Prime Minister Boris Johnson gave a statement on the outcome of negotiations with the European Union.
It is four and a half years since the British people voted to take back control of their money, their borders, their laws, and their waters and to leave the European Union.
And earlier this year we fulfilled that promise and we left on Jan 31 with that oven-ready deal.
Since that time we have been getting on with our agenda.
Enacting the points based immigration system that you voted for and that will come into force on Jan 1.
And doing free trade deals with 58 countries around the world.
And preparing the new relationship with the EU.
And there have been plenty of people who have told us that the challenges of the Covid pandemic have made this work impossible.
And that we should extend the transition period.
And incur yet more delay.
And I rejected that approach precisely because beating Covid is our number one national priority and I wanted to end any extra uncertainty and to give this country the best possible chance of bouncing back strongly next year.
And so I am very pleased that this afternoon that we have completed the biggest trade deal yet, worth £660 billion.
A comprehensive Canada style free trade deal between the UK and the EU, a deal that will protect jobs across this country.
A deal that will allow UK goods and components to be sold without tariffs and without quotas in the EU market.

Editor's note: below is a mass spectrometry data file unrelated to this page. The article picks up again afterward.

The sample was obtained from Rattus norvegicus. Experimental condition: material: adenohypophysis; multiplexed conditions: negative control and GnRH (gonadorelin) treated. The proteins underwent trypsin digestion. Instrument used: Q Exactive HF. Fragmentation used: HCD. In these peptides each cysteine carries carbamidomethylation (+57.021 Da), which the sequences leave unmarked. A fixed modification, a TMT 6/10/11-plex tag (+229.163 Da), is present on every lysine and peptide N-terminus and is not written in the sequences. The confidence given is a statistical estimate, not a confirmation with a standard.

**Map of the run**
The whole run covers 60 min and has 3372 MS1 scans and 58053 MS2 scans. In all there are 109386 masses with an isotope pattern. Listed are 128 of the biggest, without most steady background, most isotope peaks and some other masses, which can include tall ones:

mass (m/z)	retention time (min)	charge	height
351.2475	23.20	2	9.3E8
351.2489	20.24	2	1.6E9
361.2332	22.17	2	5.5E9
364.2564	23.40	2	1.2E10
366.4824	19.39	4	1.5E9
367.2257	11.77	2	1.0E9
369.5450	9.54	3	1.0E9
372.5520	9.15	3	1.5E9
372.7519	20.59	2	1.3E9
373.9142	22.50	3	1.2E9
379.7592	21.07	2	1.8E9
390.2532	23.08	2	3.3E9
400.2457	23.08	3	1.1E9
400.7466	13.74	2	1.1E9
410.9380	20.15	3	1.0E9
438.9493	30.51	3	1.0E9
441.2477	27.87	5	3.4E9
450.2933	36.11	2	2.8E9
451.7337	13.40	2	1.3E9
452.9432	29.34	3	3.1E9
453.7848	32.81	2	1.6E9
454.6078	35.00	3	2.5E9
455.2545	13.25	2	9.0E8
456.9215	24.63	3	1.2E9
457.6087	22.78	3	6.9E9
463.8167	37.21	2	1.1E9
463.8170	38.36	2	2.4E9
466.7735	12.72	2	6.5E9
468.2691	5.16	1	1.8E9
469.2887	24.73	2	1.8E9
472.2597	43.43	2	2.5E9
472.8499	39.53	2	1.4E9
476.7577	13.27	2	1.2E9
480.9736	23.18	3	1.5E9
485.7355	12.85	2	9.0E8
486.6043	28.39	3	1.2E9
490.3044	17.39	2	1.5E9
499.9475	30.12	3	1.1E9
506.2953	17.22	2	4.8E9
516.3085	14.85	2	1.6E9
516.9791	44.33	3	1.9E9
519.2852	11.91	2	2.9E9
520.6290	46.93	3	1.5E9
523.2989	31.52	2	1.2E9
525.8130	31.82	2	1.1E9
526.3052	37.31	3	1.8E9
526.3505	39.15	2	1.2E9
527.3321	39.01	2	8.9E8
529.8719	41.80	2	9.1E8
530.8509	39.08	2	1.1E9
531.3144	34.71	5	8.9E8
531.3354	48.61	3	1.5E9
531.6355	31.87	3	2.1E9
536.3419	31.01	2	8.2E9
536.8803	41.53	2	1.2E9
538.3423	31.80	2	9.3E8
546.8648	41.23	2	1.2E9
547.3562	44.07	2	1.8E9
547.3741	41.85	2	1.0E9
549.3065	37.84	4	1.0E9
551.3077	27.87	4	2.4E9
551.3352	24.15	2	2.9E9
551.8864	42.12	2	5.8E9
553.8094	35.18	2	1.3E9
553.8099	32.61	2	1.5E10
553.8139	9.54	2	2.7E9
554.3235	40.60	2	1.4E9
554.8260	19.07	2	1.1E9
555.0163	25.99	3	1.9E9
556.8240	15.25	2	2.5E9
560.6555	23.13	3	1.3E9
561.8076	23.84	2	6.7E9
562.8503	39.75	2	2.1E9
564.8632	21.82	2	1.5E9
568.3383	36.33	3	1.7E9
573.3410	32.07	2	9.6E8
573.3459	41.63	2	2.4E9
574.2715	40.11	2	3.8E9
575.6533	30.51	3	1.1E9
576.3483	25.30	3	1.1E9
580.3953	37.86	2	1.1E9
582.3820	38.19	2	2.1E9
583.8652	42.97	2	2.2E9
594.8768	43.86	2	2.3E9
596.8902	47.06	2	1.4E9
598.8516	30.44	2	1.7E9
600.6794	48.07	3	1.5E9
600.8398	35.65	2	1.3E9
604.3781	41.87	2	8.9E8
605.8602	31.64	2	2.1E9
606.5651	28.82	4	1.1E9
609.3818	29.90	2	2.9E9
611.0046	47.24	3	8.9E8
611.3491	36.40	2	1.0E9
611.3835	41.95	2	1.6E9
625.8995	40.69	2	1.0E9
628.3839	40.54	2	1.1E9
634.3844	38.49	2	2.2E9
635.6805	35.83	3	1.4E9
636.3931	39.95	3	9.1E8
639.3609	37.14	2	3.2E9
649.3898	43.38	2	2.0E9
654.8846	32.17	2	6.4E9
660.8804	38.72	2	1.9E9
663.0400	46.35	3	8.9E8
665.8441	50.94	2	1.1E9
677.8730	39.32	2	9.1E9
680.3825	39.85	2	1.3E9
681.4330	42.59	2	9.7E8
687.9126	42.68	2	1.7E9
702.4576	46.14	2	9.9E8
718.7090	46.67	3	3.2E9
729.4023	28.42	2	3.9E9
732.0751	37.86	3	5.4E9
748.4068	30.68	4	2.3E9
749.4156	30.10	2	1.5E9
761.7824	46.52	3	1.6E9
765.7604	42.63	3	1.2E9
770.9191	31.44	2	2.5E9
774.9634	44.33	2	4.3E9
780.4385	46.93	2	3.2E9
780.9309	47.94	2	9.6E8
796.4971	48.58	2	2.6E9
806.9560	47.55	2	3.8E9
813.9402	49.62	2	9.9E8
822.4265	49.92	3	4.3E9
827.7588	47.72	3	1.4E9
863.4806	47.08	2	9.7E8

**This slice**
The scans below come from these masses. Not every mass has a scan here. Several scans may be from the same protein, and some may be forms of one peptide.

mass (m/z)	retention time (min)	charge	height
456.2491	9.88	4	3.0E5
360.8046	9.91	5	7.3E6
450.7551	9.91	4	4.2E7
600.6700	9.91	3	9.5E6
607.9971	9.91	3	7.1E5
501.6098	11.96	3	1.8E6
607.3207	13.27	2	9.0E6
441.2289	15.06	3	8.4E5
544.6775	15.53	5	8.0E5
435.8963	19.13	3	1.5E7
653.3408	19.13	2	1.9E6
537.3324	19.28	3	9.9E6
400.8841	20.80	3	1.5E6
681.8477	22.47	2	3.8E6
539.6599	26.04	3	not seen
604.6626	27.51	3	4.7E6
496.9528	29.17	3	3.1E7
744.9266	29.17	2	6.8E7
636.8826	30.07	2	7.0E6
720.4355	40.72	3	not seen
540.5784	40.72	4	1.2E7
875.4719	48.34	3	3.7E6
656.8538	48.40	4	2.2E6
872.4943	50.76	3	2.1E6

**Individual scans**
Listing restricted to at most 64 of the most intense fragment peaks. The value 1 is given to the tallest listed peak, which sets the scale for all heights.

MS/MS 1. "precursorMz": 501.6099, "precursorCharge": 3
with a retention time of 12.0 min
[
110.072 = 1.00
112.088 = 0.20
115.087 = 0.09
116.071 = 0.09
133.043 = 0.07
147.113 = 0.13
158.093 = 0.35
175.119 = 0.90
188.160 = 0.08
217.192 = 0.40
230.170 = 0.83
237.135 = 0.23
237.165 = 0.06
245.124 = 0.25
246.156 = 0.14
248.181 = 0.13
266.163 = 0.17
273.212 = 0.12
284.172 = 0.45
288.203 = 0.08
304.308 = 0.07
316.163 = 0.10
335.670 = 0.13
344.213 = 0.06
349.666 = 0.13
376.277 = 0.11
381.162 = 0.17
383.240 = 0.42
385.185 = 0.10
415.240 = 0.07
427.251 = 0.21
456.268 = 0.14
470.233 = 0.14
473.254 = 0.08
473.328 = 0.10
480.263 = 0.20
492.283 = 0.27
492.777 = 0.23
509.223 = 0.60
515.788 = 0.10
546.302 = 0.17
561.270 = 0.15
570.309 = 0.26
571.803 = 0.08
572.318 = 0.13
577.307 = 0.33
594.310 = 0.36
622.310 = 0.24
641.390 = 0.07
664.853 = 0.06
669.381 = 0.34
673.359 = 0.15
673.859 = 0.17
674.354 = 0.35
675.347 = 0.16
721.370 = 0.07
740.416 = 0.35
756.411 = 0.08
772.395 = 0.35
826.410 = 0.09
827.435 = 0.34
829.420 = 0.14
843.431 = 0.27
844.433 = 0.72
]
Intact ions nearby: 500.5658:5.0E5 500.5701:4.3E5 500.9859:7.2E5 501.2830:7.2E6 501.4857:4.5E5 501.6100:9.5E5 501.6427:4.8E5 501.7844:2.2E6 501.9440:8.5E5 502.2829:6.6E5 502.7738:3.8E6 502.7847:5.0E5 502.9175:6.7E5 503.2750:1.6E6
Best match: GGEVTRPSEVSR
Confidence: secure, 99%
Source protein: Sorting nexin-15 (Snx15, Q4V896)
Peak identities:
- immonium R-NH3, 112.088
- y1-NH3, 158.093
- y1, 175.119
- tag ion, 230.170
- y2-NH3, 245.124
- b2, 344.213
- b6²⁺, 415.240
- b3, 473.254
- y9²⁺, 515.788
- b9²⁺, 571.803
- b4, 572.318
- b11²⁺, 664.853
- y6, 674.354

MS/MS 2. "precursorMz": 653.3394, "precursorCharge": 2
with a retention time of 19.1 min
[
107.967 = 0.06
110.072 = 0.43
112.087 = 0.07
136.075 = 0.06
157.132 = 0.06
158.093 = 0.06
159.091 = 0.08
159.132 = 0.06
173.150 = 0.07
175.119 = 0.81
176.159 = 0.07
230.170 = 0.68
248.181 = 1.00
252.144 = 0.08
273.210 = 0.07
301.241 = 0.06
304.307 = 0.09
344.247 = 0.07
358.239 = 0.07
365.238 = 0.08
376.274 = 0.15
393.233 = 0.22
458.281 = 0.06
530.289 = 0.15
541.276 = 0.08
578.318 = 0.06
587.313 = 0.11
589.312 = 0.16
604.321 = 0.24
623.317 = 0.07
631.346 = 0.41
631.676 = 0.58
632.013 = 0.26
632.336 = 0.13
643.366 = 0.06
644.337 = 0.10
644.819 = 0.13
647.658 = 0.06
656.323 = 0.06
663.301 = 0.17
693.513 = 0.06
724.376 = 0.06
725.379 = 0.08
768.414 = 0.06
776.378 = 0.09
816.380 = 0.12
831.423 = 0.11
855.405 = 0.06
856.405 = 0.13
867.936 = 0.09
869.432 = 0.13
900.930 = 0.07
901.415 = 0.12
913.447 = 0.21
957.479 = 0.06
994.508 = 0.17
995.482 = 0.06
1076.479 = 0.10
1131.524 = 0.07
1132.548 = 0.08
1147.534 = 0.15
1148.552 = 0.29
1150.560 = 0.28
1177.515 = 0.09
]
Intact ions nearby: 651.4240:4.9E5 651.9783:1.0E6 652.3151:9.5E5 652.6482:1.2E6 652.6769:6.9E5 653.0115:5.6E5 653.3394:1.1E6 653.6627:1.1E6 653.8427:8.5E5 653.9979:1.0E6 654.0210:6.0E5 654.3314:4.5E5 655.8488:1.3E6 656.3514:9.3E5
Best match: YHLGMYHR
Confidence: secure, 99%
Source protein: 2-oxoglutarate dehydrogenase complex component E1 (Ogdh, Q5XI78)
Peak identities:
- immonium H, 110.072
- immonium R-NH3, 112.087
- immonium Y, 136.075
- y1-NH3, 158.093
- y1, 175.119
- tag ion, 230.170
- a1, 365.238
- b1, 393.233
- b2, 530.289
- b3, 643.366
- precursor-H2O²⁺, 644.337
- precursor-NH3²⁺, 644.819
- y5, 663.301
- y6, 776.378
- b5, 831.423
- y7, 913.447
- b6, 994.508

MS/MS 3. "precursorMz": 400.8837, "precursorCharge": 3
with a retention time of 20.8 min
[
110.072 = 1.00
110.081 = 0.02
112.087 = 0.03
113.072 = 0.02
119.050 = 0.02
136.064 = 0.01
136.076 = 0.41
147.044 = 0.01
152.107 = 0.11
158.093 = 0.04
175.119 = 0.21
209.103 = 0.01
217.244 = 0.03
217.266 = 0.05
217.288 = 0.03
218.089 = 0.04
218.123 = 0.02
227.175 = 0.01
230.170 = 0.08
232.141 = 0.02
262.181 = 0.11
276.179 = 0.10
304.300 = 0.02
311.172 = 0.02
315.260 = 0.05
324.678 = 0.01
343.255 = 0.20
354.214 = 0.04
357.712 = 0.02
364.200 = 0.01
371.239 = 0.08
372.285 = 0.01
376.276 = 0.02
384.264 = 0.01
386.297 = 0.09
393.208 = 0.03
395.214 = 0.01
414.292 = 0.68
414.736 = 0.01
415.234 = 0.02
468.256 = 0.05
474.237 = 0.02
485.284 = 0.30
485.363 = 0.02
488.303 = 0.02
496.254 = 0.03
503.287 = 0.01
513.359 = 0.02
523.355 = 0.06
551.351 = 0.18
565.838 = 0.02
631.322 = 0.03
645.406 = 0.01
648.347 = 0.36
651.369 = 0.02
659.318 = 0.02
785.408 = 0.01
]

A deal which will if anything should allow our companies and our exporters to do even more business with our European friends.
And yet which achieves something that the people of this country instinctively knew was doable.
But which they were told was impossible.
We have taken back control of laws and our destiny.
We have taken back control of every jot and tittle of our regulation.
In a way that is complete and unfettered.
From Jan 1 we are outside the customs union, and outside the single market.
British laws will be made solely by the British Parliament.
Interpreted by UK judges sitting in UK courts.
And the jurisdiction of the European Court of Justice will come to an end.
We will be able to set our own standards, to innovate in the way that we want, to originate new frameworks for the sectors in which this country leads the world, from biosciences to financial services, artificial intelligence and beyond.
We will be able to decide how and where we are going to stimulate new jobs and new hope.
With freeports and new green industrial zones.
We will be able to cherish our landscape and our environment in the way we choose.
Backing our farmers and backing British food and agricultural production.
And for the first time since 1973 we will be an independent coastal state with full control of our waters with the UK’s share of fish in our waters rising substantially from roughly half today to closer to 2/3 in five and a half years’ time after which there is no theoretical limit beyond those placed by science or conservation on the quantity of our own fish that we can fish in our waters.
And to get ready for that moment those fishing communities we will be helped with a big £100m programme to modernise their fleets and the fish processing industry.
And I want to stress that although of course the arguments with our European friends and partners were sometimes fierce this is, I believe a good deal for the whole of Europe and for our friends and partners as well.
Because it will not be a bad thing for the EU to have a prosperous and dynamic and contented UK on your doorstep.
And it will be a good thing – it will drive jobs and prosperity across the whole continent.
And I don’t think it will be a bad thing if we in the UK do things differently, or a take a different approach to legislation.